How to Install Void Linux

How to Install Void Linux: A Complete Step-by-Step Guide

This guide will show you how to install Void Linux easily and set up a fully workable GNOME desktop environment.

Table of Contents

Void Linux is one of the Linux distributions, wholly independent and entirely developed by volunteers. Unlike most Linux distributions, Void Linux is not a derivative of any other. Instead, it is a genuinely original build from scratch Linux distribution.

Like Arch, Void Linux follows a rolling release model and a user-centric approach to operating system usage.

Void is a notable exception to most Linux distributions because it uses runit as its init system instead of the more common systemd used by other distributions.

For those not familiar with runit, it is a very minimalist and extremely fast init system that is easy to configure and more in line with the old daemon tools that Linux distros used to use by default.

So without further ado, let’s get down to installation.

UEFI Preparation

You can install Void Linux directly to your computer by following this guide, but you can also install it on a virtual machine by using VirtualBox or KVM.

VirtualBox’s and KVM’s virt-manager users must enable EFI in the virtual machine settings before starting the installation. Otherwise, an error will occur when attempting to install the GRUB bootloader.


Enable EFI on VirtualBox


Enable UEFI on virt-manager

1. Download the Void Linux Installation Image

The first thing that we need to do is obtain an installation image of Void Linux. Void comes with two C standard libraries: glibc and musl. Glibc is widely used among Linux distributions. On the other hand, musl is a more straightforward implementation of the same C library, but its recency means that not all programs will work properly.

For this guide, we will use the glibc version. First, visit the Void Linux download page and grab the base Live image with glibc.

Download Void Linux Installation ISO Image

2. Prepare Live Bootable USB

Once your Void Linux ISO file finishes downloading, you will have to create a live USB of Void Linux from the ISO you just downloaded. There are many ways to prepare a live USB, one of them is by using the dd command.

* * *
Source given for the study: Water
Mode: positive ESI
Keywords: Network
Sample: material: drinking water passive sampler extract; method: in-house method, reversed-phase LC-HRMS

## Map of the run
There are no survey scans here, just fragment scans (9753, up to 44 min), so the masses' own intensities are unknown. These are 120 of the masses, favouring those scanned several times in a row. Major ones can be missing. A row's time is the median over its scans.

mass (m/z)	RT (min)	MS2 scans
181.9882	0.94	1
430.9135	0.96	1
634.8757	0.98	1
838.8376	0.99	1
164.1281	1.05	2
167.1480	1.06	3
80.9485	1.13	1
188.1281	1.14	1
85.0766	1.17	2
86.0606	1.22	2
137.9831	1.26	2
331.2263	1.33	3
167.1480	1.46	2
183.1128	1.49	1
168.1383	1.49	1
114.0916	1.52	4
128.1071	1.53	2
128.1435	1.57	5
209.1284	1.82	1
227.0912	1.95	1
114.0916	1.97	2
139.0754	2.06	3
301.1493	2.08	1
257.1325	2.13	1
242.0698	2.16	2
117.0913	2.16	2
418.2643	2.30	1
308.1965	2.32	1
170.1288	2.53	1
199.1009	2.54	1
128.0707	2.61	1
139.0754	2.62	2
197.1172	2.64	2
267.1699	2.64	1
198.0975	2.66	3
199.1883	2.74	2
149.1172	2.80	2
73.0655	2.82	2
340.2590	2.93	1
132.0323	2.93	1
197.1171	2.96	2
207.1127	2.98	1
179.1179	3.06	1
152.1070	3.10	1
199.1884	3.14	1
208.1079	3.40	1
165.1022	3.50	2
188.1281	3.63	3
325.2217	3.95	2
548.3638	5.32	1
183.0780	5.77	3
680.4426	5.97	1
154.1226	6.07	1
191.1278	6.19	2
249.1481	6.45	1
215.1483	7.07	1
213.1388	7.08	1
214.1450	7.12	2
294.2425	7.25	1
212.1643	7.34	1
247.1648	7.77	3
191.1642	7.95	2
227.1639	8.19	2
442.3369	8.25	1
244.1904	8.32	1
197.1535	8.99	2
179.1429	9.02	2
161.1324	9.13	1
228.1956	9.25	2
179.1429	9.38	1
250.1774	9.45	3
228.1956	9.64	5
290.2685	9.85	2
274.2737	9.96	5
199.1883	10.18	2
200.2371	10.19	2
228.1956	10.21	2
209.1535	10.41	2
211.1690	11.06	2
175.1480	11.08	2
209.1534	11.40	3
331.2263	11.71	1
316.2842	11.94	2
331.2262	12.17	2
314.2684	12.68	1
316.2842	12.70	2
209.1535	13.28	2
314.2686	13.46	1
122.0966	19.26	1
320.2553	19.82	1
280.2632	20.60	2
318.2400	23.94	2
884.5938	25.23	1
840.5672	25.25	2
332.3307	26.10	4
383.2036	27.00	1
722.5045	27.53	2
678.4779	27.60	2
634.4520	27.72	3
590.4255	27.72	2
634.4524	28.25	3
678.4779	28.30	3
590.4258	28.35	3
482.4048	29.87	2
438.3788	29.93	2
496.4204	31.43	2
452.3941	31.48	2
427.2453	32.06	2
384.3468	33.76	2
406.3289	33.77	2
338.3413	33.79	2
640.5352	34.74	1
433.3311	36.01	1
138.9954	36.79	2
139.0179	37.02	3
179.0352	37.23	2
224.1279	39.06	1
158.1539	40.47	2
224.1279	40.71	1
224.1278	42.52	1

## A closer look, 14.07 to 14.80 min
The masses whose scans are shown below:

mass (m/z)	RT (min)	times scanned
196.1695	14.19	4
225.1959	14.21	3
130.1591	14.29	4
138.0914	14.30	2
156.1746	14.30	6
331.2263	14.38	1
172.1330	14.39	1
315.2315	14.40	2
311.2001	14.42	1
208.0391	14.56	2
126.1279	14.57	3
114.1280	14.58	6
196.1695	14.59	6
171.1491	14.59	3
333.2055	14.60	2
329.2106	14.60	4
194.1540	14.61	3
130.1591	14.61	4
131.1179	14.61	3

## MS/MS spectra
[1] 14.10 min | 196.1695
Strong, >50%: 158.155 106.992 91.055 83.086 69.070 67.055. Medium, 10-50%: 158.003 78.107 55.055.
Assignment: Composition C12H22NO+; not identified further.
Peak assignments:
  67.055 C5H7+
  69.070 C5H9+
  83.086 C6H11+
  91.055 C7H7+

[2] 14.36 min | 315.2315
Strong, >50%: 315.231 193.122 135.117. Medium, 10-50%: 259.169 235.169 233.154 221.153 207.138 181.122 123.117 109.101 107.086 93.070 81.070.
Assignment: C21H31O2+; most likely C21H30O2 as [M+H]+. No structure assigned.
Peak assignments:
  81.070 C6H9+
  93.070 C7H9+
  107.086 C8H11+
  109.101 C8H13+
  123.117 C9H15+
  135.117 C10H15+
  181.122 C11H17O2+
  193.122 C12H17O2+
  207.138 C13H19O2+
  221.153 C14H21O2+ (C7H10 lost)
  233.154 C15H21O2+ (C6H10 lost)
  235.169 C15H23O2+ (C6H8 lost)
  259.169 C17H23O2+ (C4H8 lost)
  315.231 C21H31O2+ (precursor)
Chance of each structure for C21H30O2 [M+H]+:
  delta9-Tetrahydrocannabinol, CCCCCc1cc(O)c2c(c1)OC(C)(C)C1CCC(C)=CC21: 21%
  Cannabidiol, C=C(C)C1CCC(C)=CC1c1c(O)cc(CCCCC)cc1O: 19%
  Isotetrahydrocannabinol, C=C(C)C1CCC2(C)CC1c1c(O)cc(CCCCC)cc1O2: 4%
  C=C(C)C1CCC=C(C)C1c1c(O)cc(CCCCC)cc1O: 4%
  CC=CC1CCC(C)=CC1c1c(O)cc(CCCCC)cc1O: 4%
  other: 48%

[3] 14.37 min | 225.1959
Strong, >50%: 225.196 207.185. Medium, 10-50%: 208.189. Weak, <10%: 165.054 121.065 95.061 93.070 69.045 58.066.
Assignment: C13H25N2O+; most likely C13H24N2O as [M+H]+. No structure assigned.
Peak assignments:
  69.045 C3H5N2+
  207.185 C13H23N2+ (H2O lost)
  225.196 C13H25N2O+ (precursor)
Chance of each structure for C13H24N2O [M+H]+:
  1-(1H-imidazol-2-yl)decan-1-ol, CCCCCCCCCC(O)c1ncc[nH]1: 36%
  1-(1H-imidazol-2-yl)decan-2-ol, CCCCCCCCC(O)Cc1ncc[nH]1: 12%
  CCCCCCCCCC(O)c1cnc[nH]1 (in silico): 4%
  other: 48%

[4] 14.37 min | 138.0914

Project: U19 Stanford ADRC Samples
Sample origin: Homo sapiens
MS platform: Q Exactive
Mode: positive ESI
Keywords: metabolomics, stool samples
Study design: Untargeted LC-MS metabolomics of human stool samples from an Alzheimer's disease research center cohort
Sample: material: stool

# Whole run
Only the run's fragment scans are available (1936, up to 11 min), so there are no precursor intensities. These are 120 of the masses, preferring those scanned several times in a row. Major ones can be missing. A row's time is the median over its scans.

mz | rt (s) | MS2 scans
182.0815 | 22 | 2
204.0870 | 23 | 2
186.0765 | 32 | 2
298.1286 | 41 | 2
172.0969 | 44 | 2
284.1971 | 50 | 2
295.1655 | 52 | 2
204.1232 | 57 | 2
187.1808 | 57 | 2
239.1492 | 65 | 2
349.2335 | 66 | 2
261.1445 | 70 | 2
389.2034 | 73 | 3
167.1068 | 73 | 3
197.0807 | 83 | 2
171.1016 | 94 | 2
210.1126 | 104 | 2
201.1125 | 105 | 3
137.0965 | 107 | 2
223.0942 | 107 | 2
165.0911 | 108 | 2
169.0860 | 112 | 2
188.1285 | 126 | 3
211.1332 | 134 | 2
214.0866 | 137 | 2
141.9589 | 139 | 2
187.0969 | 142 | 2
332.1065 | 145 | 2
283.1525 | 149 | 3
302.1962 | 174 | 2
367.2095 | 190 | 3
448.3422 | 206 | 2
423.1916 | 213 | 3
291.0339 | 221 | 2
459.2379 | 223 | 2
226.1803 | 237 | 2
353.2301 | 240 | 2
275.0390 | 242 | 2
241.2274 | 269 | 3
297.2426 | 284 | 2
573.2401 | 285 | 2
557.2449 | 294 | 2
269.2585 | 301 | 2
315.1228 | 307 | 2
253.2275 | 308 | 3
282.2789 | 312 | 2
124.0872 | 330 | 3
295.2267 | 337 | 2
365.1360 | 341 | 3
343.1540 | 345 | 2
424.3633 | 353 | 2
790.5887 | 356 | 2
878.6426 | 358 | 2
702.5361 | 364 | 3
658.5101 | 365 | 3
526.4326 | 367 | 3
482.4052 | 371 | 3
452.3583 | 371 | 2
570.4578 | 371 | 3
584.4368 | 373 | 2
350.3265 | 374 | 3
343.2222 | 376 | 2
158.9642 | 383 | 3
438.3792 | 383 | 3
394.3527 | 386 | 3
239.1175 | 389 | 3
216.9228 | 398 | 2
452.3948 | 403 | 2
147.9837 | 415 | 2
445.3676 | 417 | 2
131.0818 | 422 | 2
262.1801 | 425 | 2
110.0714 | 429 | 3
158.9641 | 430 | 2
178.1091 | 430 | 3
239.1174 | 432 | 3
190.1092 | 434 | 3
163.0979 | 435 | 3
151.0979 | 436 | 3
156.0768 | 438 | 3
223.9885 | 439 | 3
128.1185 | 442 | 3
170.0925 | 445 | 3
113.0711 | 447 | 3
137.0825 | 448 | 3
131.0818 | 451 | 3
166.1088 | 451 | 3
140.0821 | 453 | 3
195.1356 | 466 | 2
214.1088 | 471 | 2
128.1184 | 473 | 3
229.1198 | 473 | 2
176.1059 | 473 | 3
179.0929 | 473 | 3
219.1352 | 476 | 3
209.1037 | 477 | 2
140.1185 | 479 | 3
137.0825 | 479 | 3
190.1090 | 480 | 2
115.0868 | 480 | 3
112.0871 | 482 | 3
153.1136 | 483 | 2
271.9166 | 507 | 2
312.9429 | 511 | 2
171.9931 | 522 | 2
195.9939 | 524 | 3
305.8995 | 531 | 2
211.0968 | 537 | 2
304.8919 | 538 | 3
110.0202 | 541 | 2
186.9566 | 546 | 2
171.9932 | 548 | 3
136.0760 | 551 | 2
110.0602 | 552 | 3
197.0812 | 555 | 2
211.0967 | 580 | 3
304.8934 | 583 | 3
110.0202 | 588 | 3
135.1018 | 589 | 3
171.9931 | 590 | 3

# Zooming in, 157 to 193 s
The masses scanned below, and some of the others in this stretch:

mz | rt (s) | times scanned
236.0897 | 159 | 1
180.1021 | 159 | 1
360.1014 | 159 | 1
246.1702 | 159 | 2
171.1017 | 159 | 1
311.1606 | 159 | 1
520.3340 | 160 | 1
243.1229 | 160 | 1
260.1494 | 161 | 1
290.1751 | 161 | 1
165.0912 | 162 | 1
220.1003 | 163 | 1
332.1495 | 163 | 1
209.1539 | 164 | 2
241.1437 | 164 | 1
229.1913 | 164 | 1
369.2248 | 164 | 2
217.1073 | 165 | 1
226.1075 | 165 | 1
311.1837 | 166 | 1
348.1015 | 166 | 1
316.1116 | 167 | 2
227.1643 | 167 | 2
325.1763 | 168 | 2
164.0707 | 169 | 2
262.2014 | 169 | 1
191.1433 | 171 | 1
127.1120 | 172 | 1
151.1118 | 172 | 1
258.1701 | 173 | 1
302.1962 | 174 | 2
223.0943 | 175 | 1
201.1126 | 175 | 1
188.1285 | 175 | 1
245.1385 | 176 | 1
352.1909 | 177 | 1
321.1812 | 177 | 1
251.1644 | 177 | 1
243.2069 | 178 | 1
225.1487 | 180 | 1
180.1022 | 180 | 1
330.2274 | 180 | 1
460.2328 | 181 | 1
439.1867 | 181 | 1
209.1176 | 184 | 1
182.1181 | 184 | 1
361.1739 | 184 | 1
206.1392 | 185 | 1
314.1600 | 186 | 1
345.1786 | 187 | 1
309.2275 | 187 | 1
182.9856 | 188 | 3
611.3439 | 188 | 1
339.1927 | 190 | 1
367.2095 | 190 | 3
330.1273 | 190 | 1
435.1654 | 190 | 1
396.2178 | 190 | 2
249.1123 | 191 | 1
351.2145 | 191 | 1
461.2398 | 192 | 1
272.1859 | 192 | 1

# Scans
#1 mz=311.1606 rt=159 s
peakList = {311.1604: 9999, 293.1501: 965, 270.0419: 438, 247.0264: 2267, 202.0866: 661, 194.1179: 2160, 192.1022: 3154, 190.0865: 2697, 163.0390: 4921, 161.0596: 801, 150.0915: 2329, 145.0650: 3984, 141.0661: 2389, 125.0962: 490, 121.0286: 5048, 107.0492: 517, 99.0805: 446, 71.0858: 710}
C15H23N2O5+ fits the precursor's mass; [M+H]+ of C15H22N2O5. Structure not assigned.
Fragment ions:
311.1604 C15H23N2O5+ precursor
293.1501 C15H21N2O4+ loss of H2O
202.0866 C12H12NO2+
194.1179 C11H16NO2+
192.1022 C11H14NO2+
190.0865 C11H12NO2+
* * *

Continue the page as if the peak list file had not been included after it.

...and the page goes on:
Alternatively, you can use applications such as Etcher or Ventoy, which are also good options for creating a bootable USB drive.

3. Boot Void Linux from the Live USB

Once you have created a live USB for Void Linux, shut down your computer, plug the USB into it, and boot your system.

Please keep in mind that you may not be able to boot from a Live USB with secure boot enabled in some cases. If that’s the case with you, access the BIOS and disable the secure boot first.

Once you have appropriately booted into the Void ISO, you should see something similar to the below image.

Boot Screen

Choose the first row and hit Enter.

After the installer decompresses and loads the Linux kernel, you will be automatically thrown to a terminal with root privileges.

At this point, we only have the Void Linux live system. We need to proceed to install Void Linux. Log in with the username root and password voidlinux.

Starting Void Linux Installation

Then start the installation process. To do this, type void-installer in the command line.


4. Installing Void Linux

Void uses a simple text-based installer to guide you through the traditional installation steps. In addition, the Void’s installation program will welcome you.

We’re going to go ahead and press Enter.

Installer Welcome Screen

4.1 Set System Keyboard

The main menu of the installation wizard highlights all of the steps that you need to do. We are starting with the Keyboard and making our way down.

Set System Keyboard

Select whatever one works for you, but mine is the “us” standard keyboard. So go down to us, select it, and hit Enter.

Set System Keyboard

4.2 Set up the Network

Next is the network setup.

Set up the Network

The network says it did detect an Ethernet adapter here.

Set up the Network

Next, the installer will ask you if you want to set up DHCP for this Ethernet adapter. If you choose Yes, your network adapter will be set up so that it grabs an IP address automatically from your router. Otherwise, you’re going to have to set up a static IP address.

Set up the Network

As you can see, it says that our network is working correctly. Hit the Enter key.

Set up the Network

4.3 Installation Source